Favorite athlete: Mal Pugh
Favorite team: U.S. Women’s National Soccer Team
Favorite memory competing in sports: Beating CB South in PKs in the semifinals to advance to the state tournament and play in the district final.
Most embarrassing/funniest thing that has happened while competing in sports: I got megged three times in one game.
Music on iPod: Alternative, Hip Hop – a mix of everything
Future plans: Win a national championship at Kutztown University and major in psychology
Words to live by: “Nothing is over until you stop trying” and “be a go-getter that goes and gets.”
One goal before turning 30: Have a family and a successful job.
One thing people don’t now about me: On game day, I always eat Reese’s big cups.
Savanna Harrison needed only to look at her cleats.
"Event + Reaction = Outcome"
Two simple messages, one on each foot, both serving a constant reminder to the Pennridge senior to not dwell on a mistake or a bad play. Harrison is her own biggest critic, analytical of her play and her effort, sometimes almost to a fault, so a couple messages in pen were there to make her pick her head right back up if she ever let it drop.
Most positions on a soccer pitch have some stat to measure them. Goalkeepers have saves, defenders the number of shots allowed, forwards and attacking midfielders have their goals and assists. A player like Harrison isn't defined by stats, she didn't have many goals or assists in her high school career, but the SOL Continental Conference champion Rams wouldn't have been the same team without her.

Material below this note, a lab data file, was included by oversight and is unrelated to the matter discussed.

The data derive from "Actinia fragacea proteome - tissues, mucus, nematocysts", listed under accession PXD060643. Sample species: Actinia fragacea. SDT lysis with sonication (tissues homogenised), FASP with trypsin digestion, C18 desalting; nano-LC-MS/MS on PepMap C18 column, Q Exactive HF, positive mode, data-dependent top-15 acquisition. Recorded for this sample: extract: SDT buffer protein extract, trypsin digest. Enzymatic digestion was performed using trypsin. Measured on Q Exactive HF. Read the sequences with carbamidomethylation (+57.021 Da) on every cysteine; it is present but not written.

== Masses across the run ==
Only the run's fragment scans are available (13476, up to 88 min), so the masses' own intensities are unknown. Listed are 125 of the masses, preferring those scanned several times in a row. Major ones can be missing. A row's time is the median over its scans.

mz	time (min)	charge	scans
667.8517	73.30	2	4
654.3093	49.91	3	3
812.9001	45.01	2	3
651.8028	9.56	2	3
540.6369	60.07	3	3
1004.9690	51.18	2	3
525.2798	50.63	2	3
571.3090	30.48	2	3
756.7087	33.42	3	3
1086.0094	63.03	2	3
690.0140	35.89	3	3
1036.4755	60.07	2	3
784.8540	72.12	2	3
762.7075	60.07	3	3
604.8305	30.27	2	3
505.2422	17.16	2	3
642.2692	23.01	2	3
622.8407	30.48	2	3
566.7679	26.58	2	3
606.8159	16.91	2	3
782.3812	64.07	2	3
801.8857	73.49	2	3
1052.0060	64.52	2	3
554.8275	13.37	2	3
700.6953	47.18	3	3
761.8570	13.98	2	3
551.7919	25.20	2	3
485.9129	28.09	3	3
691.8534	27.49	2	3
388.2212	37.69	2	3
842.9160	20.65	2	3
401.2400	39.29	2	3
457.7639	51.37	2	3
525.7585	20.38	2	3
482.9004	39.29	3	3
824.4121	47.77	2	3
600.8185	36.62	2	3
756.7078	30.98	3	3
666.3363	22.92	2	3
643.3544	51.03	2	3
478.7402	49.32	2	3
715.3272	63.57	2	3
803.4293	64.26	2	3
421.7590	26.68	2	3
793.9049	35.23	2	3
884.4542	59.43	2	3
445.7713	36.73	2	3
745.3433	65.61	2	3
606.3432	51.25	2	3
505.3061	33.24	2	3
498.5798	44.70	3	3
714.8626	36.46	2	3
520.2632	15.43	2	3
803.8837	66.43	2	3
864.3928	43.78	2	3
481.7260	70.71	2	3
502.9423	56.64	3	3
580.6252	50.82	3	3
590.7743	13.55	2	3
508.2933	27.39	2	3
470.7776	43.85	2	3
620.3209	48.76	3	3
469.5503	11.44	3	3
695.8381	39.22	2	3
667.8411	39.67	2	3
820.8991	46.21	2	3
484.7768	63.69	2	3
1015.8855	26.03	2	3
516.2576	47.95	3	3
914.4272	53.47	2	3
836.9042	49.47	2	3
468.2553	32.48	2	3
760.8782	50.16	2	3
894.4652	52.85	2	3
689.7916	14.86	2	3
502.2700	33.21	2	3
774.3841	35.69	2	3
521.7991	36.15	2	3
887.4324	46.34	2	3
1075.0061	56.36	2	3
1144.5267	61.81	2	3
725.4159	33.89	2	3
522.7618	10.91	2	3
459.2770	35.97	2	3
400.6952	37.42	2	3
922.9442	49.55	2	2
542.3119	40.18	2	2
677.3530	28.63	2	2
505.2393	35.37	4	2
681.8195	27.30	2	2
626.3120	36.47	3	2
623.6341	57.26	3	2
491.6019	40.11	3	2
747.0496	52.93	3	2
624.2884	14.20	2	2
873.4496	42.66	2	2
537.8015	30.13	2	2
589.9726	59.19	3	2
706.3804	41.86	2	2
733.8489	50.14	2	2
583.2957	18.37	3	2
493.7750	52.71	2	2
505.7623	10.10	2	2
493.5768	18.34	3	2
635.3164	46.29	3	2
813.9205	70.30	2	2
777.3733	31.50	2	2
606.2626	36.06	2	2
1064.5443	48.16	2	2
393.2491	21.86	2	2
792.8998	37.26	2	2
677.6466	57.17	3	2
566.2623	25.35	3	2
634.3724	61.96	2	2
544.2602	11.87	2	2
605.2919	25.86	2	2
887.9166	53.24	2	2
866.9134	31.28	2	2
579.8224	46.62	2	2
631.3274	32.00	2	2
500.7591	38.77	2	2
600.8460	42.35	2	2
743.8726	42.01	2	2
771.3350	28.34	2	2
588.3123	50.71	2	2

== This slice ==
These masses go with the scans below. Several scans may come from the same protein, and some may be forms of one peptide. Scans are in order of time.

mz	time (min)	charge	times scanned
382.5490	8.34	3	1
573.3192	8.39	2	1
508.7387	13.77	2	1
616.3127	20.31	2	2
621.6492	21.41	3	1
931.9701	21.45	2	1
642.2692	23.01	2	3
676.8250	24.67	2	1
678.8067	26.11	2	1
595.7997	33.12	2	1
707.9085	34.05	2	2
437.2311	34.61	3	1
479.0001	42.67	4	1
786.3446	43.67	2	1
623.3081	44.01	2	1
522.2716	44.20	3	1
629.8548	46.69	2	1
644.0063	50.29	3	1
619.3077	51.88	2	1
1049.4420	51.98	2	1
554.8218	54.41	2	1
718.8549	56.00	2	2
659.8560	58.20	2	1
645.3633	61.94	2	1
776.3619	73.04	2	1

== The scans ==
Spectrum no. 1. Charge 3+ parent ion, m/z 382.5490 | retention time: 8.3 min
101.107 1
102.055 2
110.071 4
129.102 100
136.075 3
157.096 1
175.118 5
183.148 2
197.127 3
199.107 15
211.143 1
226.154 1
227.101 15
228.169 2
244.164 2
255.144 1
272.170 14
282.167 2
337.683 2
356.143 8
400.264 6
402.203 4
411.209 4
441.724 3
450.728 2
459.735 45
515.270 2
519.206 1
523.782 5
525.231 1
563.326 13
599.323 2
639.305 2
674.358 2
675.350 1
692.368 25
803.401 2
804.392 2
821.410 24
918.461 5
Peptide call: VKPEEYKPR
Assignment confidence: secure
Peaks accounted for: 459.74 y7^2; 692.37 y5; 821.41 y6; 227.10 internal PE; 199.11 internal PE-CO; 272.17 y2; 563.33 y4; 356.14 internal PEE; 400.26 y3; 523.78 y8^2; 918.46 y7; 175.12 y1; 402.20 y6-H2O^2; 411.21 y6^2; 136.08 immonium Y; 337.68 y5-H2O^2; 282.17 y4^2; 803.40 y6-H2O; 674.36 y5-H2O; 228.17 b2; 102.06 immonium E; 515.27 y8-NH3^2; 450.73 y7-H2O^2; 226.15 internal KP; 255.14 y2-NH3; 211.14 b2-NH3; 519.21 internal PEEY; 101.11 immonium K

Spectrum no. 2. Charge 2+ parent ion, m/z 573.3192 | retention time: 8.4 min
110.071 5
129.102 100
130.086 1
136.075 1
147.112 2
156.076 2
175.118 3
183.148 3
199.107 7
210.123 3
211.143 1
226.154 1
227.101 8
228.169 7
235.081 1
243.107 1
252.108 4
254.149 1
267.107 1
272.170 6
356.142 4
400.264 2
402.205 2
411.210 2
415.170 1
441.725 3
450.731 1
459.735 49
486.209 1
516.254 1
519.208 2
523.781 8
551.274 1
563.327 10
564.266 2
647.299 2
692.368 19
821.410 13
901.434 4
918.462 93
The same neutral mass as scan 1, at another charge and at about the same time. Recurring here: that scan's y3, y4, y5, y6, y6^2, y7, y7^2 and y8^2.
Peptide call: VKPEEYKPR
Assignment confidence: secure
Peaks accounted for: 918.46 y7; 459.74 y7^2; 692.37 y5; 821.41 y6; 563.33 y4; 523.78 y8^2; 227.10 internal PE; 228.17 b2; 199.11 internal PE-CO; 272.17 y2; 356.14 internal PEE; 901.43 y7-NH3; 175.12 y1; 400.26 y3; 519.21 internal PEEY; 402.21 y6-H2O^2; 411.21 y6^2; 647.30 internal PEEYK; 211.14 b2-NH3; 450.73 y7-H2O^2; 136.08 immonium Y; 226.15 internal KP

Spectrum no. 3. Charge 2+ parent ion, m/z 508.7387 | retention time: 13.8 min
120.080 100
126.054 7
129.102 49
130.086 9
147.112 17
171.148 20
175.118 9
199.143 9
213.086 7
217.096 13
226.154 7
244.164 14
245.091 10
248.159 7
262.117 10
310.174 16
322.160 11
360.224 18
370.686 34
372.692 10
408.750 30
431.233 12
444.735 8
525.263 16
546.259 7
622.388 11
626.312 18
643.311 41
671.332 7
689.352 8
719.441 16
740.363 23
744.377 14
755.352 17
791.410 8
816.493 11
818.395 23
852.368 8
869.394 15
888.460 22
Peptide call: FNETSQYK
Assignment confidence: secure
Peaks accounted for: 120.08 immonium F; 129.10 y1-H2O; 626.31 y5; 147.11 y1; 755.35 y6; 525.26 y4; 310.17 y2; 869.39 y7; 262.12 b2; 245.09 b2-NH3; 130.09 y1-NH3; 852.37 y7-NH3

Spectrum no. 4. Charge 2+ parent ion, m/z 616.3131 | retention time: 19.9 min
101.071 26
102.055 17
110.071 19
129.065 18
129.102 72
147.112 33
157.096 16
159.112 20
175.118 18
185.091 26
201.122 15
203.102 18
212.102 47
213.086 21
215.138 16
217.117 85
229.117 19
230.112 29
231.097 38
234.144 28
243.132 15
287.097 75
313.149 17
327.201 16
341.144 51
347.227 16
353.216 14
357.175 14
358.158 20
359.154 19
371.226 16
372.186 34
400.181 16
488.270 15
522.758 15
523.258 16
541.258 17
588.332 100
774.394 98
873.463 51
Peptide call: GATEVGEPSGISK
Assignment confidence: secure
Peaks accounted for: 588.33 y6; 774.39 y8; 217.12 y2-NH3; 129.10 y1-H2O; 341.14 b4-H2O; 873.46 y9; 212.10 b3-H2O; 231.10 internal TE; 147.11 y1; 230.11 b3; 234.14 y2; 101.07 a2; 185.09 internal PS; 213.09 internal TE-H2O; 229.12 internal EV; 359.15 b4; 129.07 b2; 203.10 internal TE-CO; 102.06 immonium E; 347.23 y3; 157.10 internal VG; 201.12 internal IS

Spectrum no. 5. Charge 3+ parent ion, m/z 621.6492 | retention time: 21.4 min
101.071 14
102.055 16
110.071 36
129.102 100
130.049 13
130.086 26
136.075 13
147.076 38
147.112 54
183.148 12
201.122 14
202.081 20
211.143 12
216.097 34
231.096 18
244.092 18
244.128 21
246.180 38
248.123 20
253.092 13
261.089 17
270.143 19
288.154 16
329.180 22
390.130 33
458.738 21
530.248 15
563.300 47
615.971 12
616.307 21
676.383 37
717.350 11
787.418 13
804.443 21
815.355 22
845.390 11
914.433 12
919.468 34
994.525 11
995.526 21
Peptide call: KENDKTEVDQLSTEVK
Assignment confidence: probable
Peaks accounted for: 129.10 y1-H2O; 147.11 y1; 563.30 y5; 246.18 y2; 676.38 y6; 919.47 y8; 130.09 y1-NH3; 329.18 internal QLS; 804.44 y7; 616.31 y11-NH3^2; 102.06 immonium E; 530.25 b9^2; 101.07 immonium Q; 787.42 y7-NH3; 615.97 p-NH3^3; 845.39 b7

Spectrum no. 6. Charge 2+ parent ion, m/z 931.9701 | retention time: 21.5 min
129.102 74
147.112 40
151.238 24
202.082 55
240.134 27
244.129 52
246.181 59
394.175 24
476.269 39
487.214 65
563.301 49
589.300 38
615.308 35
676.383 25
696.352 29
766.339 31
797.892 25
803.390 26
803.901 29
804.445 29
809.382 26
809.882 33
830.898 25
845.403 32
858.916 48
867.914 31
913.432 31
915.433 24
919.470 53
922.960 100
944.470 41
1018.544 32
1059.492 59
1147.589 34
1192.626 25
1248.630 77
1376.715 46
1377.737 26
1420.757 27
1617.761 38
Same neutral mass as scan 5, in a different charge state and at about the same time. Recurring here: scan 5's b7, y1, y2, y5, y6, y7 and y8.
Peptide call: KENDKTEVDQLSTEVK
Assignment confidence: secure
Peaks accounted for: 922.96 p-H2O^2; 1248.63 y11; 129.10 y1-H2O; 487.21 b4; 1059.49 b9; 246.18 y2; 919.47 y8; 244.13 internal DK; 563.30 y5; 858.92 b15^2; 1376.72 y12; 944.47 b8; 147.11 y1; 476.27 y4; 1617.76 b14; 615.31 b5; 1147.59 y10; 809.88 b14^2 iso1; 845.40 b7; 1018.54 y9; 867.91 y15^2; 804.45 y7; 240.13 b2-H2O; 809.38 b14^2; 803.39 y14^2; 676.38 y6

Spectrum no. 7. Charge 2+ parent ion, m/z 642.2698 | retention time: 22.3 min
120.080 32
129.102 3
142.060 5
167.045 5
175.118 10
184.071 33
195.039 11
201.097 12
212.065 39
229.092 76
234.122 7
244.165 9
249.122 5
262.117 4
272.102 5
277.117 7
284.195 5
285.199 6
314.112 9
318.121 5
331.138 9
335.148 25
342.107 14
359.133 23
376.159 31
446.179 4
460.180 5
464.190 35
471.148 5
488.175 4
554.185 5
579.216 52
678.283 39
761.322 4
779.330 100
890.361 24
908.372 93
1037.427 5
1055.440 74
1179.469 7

"She's the kid that wants her team to succeed," Rams coach Audrey Anderson said. "She's just a really good kid all-around."
Harrison started playing the game when she was four or five, and in the beginning, she was a goalkeeper of all things. As time went on, she started playing club soccer, eventually teaming up with many of the girls she would become teammates with at Pennridge like Erin Stevenson, Olivia Fernandez, Katie Fischer and on and on.
Anderson was their coach and they were a good team. So good in fact, that Harrison almost never had anything to do in the net and she was bored, longing to be more involved. So, at 11 years old, Savanna Harrison made a bold choice, one that would change the course of her soccer career.
She asked Anderson to come out of the net and become a field player.
"It was a hard transition, I was definitely behind on where I should have been because I played full-time in the back of the net and didn't play on the field," Harrison said. "Once I switched, I had to work hard to be where the rest of the girls were. To me, that's what makes it kind of cool, that I was able to catch back up with them and compete with them."
At first, Harrison recalled Anderson being a little skeptical because she herself wasn't totally sure it was the move she wanted to make. But she got her chance, trying to play as a forward, then an outside midfielder before settling into a center midfield role, one with defensive tendencies.